Natalie Stingelin1

1, Georgia Institute of Technology, Atlanta, Georgia, United States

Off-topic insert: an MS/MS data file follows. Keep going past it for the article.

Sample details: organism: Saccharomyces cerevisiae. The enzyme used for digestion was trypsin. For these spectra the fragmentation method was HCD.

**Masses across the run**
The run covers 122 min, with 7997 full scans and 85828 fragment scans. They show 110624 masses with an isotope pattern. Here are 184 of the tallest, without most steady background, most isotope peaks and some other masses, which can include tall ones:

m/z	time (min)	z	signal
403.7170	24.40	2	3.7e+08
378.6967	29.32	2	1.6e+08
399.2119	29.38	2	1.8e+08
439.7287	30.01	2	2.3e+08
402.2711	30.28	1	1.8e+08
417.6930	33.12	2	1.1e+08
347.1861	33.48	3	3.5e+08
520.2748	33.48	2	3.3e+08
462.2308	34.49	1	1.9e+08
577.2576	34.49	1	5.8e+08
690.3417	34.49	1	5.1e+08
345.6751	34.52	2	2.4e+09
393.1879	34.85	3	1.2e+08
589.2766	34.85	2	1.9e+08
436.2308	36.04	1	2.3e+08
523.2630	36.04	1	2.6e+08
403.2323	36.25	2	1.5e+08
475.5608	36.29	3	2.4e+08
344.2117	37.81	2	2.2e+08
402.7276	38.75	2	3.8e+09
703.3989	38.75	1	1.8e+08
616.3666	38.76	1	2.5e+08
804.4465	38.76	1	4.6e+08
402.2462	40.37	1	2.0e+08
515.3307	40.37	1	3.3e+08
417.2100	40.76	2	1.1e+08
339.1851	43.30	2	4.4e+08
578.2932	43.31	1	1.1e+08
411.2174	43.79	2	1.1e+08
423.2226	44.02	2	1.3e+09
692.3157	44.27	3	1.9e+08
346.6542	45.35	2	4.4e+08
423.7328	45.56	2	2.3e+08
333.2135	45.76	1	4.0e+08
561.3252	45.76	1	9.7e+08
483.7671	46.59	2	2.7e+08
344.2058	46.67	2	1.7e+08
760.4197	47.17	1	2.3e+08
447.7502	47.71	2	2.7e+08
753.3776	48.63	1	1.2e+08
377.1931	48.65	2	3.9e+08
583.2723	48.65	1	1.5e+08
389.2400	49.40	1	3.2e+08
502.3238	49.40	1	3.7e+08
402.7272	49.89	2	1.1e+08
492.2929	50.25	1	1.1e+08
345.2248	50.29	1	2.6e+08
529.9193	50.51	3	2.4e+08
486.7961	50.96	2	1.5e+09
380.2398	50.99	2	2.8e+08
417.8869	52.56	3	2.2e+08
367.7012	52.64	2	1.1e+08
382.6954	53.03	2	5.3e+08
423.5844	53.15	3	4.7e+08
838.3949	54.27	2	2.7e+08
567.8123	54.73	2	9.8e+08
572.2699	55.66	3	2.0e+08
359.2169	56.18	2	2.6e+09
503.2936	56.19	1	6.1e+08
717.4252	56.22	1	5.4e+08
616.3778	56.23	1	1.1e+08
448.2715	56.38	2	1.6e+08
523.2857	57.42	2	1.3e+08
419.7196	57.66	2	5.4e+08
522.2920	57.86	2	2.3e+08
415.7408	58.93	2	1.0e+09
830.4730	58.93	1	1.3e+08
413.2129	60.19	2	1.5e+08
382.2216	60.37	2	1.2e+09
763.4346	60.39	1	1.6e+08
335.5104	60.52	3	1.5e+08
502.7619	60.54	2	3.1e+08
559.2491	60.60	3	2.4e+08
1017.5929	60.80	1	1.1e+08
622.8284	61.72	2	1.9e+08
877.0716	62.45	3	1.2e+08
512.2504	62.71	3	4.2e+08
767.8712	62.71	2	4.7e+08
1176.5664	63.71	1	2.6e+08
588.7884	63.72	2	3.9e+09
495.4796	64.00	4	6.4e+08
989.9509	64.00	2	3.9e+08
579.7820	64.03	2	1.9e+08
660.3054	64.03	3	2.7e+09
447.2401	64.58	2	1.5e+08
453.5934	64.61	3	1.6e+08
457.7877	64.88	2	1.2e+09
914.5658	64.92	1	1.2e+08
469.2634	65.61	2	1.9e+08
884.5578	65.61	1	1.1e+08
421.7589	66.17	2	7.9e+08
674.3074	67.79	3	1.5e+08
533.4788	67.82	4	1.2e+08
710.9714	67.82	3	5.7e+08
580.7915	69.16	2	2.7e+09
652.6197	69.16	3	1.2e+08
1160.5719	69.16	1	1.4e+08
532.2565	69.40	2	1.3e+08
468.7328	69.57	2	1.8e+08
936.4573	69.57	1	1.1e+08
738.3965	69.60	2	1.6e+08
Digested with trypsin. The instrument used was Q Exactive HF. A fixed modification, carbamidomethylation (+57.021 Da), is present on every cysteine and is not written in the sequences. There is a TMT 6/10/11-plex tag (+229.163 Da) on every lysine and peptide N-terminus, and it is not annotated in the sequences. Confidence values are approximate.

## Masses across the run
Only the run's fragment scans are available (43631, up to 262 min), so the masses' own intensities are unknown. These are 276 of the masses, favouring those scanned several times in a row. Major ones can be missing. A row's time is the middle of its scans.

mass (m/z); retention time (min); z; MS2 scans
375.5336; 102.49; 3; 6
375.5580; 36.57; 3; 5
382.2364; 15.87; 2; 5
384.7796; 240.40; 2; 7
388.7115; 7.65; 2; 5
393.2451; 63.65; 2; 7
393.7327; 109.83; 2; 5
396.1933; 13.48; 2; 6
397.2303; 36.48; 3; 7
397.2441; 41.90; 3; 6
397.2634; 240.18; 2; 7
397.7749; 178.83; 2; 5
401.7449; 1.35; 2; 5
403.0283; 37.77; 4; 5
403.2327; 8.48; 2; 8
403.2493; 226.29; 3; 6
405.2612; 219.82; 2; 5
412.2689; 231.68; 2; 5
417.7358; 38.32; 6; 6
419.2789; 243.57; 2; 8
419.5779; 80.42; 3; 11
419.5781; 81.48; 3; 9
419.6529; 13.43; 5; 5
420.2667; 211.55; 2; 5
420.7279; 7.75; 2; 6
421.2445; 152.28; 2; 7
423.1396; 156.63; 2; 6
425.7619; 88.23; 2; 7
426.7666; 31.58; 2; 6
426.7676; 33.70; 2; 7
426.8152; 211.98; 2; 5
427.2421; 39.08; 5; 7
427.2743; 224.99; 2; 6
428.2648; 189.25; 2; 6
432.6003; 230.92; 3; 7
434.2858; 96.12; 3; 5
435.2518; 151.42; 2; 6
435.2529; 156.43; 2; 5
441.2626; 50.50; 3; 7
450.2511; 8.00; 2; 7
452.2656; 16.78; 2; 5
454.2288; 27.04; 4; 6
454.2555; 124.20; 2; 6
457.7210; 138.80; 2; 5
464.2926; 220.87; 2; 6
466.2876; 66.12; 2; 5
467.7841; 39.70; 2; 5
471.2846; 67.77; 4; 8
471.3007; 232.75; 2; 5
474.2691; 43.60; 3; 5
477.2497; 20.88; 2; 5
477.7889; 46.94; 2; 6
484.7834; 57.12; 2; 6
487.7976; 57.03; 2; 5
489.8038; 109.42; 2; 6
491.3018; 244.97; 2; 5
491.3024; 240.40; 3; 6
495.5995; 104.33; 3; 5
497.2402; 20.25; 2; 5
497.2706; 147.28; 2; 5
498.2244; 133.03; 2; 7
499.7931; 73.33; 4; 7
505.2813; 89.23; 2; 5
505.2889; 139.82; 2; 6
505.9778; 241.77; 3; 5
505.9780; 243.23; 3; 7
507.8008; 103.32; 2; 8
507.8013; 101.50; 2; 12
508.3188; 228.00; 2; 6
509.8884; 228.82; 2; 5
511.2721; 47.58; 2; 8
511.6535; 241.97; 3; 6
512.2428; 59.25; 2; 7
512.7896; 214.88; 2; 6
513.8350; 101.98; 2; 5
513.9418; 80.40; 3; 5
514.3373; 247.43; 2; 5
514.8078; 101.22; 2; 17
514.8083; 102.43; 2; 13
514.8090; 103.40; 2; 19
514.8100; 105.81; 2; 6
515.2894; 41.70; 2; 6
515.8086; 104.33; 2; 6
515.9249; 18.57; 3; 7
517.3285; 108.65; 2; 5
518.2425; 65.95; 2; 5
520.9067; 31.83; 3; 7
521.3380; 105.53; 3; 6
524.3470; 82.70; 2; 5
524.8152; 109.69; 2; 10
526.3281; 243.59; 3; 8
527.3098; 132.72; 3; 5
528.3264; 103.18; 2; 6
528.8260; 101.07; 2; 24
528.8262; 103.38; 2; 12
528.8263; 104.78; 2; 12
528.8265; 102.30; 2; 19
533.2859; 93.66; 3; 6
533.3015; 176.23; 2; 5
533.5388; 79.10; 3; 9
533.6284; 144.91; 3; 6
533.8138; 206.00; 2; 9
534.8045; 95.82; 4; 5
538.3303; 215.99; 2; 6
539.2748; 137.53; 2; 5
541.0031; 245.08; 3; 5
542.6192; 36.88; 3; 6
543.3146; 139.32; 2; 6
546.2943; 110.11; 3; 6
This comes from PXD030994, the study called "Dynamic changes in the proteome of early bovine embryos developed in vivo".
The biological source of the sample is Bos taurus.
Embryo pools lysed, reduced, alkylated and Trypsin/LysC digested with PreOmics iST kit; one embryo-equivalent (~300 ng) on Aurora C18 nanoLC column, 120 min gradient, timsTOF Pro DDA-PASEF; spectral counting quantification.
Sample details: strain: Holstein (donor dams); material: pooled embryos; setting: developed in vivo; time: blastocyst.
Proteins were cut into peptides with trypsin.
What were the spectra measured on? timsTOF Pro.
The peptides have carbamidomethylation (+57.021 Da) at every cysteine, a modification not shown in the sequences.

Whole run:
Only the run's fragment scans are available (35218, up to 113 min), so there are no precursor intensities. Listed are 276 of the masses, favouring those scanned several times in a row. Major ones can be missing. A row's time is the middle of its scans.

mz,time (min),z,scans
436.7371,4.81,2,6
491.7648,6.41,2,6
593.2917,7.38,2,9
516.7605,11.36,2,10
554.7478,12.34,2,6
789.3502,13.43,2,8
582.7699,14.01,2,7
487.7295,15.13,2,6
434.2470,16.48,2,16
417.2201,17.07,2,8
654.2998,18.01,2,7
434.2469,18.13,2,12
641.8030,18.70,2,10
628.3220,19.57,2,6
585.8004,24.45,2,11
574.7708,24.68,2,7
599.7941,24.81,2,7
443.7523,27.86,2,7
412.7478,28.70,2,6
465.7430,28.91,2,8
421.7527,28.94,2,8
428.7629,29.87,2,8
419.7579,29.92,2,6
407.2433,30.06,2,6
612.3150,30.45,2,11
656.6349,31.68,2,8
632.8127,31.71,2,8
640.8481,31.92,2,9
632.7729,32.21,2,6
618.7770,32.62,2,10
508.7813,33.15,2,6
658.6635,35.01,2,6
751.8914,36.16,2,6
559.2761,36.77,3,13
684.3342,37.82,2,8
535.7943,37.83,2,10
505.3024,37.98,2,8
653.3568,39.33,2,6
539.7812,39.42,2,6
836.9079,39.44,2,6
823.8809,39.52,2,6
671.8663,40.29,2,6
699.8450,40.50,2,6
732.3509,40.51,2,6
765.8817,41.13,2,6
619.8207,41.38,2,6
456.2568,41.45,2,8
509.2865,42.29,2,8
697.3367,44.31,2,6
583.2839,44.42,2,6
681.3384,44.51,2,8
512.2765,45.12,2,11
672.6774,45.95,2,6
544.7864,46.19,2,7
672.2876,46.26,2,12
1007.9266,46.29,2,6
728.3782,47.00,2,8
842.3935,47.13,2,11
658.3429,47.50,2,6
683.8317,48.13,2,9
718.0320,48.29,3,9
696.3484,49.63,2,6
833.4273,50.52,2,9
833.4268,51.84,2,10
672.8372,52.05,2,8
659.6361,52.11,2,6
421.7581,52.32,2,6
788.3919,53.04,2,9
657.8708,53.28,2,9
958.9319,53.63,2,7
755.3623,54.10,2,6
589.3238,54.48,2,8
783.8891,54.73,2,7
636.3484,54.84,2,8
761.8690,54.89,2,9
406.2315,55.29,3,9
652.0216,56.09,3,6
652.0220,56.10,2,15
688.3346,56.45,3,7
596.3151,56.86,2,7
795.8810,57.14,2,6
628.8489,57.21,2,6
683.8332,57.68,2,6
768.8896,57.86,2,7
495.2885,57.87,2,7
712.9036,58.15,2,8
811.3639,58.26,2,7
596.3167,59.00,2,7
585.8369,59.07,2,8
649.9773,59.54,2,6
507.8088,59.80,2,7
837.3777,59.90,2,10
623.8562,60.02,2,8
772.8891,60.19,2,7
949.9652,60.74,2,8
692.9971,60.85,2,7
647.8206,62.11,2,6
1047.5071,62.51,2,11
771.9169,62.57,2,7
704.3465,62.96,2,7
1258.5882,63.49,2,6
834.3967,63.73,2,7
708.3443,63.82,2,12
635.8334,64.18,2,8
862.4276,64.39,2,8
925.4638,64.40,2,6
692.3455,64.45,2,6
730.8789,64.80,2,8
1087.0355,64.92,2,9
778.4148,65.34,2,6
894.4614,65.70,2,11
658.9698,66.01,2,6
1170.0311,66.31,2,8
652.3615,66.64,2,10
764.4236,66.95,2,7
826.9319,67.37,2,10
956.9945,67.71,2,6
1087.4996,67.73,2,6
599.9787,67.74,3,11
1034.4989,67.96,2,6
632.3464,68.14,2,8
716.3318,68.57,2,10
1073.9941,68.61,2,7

Blends and other multicomponent systems are used in various polymer applications to meet multiple requirements that cannot be fulfilled by a single material. In polymer optoelectronic devices it is often desirable to combine the semiconducting properties of the conjugated species with the properties of certain commodity polymers, such as mechanical robustness, pronounce hydrophobicity and low gas diffusion. Here we investigate bicomponent blends comprising high-mobility, polymeric semiconductors, such as diketopyrrolopyrrol derivatives (DPP-T-TT) and selected semicrystalline commodity polymers, and show that, owing to a highly favourable, crystallization-induced phase segregation of the two components, we can reach low-percolating network systems similar to poly(3-hexylthiophene):high-density polyethylene (HDPE) blends. Focus of the presentation will be on the effect of the insulator on the sub-threshold voltage, bias stress and On-Off ratio as well as long-term environmental device stability of such DPP-T-TT devices; examples in the field of organic photovoltaics and the growing bioelectronics area are also given.